We hope you’re ready for New Music Friday because there’s a hell of a lot to get through this week.
AlunaGeorge have returned with their first new music in two years with the slow-jam of ‘Superior Emotion’, MØ has revealed another track from upcoming album ‘Forever Neverland’ with ‘Way Down’ and ‘Dilly Dally’ share the ominous ‘Doom’ ahead of the release of new album ‘Heaven’.
Elsewhere, Silk City and Dua Lipa join forces on ‘Electicity’. Plus, there’s new music from Thom Yorke, Julia Holter, Gengahr and more.
For our verdicts on all of this week’s biggest and most exciting tracks, all you need to do is scroll down. And if you’re itching to check out everything else out this week, step this way for DIY’s Listening Hub, and our Essential Playlist.
AlunaGeorge - Superior Emotion
Opting for a more laid-back feel than some of their previous singles, ‘Superior Emotion’ is a slow, soul-filled track, marking the first proper new music from AlunaGeorge in two years, since their 2016 album ‘I Remember’.
“Superior emotion, that’s what I want but I know I don’t need it,” Aluna Francis sings on the song’s chorus, over the track’s slow-beating drums and chiming synths, the instrumental never too overbearing as to take away from her unique voice. New York-based singer Cautious Clay’s vocals sway into the track at about the halfway mark, and the pair’s voices complement each other perfectly, giving the track a real depth.
The first track to be released from the band’s upcoming EP ‘Champagne Eyes’, it’s a lilting, relaxed comeback from the group and, if it’s indicative of the EP as a whole, a promising direction to head in. (Rachel Finn)
MØ - Way Down
With long-awaited second album ‘Forever Neverland’ almost here, MØ has a newfound momentum behind her recently, and it flows through every facet of new single ‘Way Down’. From the bubbling synths that announce its introduction onwards, the track sees Karen Marie Ørsted oozing with confidence, casting consequences aside in favour of a sleazy night of hedonism.
The singer’s recent cuts have dialled down the chart-topping ambition of the likes of ‘Kamikaze’ and ‘Final Song’, but the ambition returns on ‘Way Down’ - over intricate, sharp production, she sings like a woman possessed, and determined to grab the success that she’s been so close to for so long. (Will Richards)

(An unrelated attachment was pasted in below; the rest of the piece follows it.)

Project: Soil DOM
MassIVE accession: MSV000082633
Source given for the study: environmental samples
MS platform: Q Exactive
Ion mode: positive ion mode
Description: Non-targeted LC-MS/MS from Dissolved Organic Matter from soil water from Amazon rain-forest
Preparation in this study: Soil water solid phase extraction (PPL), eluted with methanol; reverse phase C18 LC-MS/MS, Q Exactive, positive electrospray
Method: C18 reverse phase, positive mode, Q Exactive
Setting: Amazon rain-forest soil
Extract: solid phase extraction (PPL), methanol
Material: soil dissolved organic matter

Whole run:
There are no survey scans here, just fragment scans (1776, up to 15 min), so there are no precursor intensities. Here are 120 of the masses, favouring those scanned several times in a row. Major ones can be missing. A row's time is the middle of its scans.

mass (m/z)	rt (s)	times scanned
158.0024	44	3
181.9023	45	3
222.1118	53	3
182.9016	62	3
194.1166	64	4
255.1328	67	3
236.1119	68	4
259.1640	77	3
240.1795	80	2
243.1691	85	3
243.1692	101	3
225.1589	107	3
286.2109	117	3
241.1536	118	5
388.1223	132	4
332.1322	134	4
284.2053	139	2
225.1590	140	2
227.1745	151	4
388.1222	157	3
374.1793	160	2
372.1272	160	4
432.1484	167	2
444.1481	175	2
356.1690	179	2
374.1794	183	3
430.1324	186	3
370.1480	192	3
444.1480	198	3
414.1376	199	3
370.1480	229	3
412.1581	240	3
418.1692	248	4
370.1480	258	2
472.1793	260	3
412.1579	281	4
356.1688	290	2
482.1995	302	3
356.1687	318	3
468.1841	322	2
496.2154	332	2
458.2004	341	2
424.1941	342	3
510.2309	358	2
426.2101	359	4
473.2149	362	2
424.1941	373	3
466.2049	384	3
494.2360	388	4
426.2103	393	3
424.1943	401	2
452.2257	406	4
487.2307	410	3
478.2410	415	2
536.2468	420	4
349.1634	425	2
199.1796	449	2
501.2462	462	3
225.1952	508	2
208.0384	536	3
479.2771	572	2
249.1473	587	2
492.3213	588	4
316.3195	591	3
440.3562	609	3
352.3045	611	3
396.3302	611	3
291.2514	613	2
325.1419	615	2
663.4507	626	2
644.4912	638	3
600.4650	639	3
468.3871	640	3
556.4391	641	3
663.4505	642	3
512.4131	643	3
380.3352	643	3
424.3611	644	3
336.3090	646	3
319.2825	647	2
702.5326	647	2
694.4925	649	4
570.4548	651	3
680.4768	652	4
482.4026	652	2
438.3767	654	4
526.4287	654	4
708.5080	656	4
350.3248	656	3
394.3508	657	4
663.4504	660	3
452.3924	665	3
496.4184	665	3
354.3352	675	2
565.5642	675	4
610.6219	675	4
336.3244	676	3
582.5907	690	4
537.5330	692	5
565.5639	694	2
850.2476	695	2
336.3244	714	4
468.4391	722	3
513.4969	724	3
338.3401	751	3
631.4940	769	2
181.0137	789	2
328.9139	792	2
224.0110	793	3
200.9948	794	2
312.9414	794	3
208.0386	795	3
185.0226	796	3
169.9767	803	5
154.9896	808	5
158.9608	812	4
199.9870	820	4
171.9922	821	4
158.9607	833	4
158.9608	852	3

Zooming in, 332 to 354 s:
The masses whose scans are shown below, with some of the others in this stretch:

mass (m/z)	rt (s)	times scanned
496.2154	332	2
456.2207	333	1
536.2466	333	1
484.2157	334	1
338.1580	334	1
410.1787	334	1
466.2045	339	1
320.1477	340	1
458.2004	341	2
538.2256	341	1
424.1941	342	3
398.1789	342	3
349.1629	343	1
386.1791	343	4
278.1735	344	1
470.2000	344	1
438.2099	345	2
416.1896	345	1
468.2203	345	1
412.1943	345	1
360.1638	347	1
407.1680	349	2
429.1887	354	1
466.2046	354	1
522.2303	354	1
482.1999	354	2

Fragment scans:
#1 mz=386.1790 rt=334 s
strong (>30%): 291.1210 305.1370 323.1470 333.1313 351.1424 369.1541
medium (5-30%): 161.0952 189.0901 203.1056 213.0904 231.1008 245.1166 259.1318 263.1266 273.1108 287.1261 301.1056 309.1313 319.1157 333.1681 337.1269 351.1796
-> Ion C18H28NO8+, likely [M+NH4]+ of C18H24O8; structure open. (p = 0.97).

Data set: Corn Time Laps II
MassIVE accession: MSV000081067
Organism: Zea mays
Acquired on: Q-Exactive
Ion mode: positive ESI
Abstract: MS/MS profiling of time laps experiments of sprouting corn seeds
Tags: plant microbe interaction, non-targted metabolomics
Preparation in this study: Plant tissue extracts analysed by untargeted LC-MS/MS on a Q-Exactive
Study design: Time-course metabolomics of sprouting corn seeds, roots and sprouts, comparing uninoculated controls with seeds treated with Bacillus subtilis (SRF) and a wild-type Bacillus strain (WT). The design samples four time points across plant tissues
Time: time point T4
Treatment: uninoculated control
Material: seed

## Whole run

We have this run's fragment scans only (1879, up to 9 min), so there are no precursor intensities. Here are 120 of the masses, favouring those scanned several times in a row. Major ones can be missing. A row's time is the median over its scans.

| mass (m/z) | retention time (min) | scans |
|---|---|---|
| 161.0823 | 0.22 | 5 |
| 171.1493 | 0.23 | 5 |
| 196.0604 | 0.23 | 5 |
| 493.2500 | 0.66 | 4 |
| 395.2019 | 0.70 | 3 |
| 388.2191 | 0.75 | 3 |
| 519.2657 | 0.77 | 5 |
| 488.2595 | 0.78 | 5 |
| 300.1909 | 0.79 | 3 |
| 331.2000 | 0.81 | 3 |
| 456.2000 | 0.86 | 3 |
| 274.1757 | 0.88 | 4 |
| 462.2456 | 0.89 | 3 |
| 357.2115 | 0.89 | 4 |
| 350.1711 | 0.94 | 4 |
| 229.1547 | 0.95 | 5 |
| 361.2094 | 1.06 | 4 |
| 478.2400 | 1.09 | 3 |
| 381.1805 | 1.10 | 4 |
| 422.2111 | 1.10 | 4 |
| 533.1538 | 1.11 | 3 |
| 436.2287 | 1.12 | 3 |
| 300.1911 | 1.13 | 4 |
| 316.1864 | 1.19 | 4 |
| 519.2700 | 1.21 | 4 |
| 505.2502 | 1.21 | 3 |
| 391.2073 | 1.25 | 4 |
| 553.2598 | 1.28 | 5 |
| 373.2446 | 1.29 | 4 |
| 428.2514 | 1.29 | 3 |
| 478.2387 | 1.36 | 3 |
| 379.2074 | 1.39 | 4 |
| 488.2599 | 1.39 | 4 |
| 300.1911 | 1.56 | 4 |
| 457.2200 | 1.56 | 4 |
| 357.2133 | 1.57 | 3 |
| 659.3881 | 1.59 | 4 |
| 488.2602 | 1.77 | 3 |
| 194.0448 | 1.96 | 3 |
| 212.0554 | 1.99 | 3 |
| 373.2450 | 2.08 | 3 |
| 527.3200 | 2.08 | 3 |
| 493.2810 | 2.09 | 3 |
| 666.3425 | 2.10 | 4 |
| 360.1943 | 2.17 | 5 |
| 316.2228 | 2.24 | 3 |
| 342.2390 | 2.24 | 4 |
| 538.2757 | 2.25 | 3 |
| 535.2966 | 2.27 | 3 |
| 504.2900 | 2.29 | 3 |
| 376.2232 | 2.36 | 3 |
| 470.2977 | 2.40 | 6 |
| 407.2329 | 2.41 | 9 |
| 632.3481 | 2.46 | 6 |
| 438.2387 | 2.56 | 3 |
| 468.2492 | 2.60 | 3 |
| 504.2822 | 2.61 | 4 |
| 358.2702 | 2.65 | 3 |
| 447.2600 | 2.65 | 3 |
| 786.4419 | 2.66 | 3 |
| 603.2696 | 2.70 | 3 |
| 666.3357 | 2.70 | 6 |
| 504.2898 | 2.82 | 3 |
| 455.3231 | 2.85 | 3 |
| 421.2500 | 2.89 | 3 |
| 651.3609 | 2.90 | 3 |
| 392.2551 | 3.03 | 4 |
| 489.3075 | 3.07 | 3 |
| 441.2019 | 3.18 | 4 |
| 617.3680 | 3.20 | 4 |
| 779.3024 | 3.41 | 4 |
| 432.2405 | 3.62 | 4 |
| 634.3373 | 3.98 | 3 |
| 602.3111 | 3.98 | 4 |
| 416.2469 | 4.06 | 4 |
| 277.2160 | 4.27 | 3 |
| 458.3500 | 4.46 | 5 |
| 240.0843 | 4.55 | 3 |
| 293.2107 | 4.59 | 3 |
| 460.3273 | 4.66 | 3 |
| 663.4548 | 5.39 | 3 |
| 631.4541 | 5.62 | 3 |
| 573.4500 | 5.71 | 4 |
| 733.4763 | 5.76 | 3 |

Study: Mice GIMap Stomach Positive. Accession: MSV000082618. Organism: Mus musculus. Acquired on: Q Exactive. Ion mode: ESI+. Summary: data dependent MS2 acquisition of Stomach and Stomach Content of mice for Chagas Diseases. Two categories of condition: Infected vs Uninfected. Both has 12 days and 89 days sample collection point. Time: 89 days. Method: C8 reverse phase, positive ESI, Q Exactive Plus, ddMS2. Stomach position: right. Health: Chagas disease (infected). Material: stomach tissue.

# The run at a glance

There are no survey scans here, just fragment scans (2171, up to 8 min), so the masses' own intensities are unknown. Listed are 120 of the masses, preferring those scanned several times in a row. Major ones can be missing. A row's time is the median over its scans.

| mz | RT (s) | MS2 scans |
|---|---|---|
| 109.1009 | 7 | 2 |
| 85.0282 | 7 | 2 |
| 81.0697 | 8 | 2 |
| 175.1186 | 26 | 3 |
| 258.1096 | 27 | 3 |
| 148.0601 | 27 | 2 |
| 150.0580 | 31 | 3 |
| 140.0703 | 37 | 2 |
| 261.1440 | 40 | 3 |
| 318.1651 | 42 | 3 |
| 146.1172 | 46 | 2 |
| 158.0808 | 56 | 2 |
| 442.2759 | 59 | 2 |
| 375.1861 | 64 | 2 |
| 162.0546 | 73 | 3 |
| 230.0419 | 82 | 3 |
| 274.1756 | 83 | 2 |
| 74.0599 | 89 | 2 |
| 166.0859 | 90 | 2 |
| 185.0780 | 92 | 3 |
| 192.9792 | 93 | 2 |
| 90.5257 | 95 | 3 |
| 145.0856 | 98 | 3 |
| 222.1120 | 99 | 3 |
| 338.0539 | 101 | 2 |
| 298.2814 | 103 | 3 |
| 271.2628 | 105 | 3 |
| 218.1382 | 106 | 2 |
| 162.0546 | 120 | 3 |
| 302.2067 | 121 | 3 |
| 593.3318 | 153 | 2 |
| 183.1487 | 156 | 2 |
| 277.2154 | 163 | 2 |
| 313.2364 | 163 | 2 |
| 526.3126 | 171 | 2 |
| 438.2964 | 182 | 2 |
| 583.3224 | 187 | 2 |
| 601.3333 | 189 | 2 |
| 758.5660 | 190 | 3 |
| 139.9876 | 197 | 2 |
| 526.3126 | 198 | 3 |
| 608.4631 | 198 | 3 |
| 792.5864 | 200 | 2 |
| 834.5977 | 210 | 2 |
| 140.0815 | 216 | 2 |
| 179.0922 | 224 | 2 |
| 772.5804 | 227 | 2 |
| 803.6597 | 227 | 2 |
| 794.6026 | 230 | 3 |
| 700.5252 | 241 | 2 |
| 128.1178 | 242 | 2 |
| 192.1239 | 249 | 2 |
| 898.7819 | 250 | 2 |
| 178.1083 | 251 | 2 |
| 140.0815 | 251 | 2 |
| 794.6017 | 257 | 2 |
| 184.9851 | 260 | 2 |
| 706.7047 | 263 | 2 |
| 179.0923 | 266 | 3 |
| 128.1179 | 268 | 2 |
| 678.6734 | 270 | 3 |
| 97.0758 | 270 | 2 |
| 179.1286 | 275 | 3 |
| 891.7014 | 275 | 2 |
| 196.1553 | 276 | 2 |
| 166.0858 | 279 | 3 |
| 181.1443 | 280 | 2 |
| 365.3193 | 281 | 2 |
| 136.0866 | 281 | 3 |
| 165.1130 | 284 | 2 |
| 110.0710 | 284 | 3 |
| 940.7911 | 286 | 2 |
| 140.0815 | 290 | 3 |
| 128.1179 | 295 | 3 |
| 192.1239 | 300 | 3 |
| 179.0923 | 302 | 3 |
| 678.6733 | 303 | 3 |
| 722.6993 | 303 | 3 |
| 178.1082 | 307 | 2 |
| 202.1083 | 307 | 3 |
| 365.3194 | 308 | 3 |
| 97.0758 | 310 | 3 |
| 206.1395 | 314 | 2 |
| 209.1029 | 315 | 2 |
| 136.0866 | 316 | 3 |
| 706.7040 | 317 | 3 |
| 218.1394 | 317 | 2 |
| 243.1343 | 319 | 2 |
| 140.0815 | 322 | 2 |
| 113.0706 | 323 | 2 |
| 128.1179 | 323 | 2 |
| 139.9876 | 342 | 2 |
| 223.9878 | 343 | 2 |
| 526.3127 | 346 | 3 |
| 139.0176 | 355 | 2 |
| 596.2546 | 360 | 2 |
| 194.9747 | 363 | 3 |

Dilly Dally - Doom
Dilly Dally’s Katie Monks has long been an expert when it comes to guttural, gargled vocals, but it’s with the band’s latest offering - the foreboding ‘Doom’ - that things feel to kick up a notch. Building upon the howled cry of ‘I Feel Free’, this latest cut is an altogether more blackened affair.
Granted, the meandering guitars that back her up are searing and white hot - soon building to an almighty swell of noise - but it’s with her demented repetition of the line ‘If I make it’ that the track unfurls into dark life. Eery but undeniably hypnotic, ‘Doom’ is packed with a sense of just that: the doom the band themselves found them facing ahead of new album ‘Heaven’, and it feels as though the track’s main lyrical refrain is less a question for the listener, and more a reality that Monks once found herself facing head on. (Sarah Jamieson)
Silk City & Dua Lipa - Electricity
While Dua Lipa’s self-titled debut album set her well on the way to become a superstar, it was her recent collaboration with Calvin Harris - the house-lite ‘One Kiss’ - that really saw her emerge as a world beater. Her next high-profile link-up comes in the form of ‘Electricity’, a collaboration with Silk City, the new project of Mark Ronson and Diplo.